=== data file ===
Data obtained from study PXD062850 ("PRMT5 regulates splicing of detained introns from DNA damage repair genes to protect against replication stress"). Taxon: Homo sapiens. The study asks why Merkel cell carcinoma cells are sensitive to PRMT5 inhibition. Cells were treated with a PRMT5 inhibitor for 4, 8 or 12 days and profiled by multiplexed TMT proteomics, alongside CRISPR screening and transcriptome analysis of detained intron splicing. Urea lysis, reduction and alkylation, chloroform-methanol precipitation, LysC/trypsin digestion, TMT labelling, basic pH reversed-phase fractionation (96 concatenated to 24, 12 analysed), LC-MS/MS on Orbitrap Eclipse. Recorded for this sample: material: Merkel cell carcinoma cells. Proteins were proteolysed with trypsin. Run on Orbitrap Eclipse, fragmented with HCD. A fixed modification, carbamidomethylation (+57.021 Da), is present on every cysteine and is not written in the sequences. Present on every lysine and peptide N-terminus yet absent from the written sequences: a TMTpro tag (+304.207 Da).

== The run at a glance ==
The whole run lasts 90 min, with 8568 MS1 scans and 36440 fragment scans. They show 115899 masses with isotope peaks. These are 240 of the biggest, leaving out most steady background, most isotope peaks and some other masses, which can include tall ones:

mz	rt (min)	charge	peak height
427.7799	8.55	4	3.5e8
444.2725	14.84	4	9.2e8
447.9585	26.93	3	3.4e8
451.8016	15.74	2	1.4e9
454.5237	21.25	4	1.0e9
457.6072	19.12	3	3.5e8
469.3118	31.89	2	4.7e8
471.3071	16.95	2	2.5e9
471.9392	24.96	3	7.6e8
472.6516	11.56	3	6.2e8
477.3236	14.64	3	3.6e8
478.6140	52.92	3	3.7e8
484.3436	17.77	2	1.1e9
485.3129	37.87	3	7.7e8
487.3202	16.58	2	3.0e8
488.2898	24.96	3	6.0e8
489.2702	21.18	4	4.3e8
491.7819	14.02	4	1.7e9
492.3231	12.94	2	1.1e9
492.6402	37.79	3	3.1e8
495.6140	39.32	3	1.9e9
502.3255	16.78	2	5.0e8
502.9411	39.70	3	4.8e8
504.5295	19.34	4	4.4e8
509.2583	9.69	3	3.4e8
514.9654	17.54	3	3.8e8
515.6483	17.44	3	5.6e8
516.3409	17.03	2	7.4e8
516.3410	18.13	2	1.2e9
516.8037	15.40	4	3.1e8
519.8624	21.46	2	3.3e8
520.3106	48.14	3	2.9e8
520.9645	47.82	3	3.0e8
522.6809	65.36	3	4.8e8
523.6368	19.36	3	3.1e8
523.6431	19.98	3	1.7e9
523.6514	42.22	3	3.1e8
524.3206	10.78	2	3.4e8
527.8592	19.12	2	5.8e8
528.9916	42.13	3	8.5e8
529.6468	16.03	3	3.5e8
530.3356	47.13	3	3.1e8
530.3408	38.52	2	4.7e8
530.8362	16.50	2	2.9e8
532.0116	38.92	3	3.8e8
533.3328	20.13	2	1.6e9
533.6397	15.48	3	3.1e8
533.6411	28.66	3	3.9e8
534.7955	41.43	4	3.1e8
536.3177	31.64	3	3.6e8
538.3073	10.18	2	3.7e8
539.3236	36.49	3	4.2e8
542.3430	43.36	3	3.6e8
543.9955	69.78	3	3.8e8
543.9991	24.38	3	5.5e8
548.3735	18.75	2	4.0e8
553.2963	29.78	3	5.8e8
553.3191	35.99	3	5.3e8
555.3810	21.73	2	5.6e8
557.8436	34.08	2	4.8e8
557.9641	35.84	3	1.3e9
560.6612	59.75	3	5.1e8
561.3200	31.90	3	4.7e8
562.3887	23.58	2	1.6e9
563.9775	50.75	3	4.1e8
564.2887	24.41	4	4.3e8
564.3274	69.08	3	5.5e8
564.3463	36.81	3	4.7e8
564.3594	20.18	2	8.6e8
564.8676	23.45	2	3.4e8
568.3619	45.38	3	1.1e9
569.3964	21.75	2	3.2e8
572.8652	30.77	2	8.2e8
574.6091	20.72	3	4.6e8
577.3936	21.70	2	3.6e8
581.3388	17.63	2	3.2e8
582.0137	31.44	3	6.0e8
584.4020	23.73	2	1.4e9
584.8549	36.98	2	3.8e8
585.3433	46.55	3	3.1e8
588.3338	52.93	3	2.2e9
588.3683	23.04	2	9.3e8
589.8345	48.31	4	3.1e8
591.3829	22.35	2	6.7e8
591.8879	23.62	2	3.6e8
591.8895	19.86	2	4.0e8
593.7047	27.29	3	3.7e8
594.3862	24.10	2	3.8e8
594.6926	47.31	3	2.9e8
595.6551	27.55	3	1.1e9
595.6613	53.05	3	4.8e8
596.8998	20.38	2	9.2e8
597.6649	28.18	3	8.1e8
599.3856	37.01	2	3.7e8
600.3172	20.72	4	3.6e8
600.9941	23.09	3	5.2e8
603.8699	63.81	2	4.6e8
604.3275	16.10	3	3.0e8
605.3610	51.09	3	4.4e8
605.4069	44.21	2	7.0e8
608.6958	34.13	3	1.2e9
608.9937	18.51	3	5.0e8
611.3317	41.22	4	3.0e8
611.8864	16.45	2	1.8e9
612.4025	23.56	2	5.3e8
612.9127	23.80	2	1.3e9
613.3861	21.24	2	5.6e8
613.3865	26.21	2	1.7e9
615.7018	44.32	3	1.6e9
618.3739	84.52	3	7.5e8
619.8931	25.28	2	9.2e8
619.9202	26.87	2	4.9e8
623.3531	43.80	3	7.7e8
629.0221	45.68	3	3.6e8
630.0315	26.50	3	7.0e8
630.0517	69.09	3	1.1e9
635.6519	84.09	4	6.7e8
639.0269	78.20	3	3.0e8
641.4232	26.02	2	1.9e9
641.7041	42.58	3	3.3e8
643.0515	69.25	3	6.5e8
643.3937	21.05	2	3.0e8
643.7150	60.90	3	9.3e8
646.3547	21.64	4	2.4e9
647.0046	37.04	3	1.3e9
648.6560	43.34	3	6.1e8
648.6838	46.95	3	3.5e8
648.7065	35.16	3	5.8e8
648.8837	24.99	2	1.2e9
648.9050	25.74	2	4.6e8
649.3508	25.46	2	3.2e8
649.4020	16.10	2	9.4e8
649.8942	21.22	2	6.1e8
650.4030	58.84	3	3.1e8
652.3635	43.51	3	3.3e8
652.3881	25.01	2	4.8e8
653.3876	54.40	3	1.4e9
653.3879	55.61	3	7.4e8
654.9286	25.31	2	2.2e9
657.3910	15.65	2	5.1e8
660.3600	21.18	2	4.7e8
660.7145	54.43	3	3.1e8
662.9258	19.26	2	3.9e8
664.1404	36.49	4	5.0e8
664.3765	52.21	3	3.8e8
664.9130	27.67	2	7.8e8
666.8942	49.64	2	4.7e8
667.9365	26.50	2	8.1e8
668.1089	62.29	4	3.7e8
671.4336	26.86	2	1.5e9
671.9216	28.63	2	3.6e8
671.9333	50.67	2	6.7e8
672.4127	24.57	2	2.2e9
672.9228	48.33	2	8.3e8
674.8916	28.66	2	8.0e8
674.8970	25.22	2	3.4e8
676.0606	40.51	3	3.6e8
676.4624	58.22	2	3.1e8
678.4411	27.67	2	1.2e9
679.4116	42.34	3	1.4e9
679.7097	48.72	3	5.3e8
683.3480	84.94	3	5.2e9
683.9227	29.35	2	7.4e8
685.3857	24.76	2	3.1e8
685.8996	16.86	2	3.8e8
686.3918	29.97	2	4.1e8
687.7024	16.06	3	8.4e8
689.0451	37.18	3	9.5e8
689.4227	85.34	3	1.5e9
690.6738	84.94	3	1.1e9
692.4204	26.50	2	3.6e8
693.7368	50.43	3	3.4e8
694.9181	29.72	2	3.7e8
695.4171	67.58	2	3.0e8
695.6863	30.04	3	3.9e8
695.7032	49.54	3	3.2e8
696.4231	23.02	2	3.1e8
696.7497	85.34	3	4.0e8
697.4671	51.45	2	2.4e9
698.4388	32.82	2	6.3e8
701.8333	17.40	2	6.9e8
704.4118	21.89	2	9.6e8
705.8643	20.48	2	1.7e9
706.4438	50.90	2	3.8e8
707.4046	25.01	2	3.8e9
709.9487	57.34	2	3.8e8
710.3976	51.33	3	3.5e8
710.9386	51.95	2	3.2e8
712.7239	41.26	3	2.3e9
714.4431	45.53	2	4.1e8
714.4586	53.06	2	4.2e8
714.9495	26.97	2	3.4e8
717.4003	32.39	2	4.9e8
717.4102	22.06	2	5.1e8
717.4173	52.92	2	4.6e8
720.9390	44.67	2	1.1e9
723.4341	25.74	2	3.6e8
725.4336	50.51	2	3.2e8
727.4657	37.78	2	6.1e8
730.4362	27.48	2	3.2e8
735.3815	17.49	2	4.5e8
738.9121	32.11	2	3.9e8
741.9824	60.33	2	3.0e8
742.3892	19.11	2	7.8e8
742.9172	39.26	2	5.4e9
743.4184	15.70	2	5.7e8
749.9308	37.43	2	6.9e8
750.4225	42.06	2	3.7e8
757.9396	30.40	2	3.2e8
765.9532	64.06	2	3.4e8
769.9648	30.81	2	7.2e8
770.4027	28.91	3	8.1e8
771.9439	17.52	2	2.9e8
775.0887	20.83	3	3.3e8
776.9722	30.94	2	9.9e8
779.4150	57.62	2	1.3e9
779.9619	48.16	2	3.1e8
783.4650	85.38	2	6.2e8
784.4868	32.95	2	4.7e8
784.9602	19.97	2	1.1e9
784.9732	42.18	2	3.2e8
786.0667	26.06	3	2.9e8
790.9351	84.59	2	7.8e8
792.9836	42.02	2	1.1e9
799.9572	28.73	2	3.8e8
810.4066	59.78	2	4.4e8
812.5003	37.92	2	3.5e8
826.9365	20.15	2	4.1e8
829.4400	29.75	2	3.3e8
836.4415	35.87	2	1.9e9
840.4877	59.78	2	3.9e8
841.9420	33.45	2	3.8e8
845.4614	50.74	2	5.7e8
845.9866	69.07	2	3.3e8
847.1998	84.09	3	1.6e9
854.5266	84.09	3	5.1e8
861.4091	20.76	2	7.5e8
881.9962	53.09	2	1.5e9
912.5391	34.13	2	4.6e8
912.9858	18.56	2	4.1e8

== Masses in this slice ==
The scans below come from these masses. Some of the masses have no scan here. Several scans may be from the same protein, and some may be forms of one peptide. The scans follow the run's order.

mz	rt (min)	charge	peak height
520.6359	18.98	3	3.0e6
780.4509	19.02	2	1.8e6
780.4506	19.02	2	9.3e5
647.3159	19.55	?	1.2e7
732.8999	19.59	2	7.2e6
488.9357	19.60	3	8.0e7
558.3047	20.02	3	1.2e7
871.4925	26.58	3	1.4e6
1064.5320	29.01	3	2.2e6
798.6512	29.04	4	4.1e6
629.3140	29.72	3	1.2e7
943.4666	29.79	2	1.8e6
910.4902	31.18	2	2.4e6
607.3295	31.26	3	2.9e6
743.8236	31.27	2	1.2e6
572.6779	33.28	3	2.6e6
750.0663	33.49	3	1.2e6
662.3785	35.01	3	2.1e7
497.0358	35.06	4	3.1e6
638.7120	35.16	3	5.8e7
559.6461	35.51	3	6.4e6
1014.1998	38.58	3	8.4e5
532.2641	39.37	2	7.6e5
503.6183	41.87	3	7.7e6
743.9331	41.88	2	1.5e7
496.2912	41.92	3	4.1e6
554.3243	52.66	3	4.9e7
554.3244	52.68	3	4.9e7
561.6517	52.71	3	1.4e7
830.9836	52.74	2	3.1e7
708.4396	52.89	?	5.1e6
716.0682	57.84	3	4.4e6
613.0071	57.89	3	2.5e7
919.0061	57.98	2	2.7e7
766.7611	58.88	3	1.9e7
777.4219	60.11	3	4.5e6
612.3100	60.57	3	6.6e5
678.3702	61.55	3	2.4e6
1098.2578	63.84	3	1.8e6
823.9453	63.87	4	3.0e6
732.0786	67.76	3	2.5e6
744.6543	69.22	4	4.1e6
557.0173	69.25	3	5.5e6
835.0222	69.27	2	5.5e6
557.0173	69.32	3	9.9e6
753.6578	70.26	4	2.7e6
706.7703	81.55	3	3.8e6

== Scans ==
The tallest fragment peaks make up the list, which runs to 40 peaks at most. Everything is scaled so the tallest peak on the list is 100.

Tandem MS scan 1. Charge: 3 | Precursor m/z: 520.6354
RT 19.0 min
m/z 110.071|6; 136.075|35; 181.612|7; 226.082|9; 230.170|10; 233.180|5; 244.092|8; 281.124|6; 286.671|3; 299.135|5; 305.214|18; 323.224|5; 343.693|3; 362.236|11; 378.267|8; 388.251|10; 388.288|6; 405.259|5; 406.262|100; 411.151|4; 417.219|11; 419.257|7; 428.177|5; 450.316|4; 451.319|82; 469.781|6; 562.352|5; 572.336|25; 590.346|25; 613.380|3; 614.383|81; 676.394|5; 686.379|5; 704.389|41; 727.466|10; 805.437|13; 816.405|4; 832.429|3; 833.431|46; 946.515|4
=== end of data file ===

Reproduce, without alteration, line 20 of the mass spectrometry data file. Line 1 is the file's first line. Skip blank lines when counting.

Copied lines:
488.2898	24.96	3	6.0e8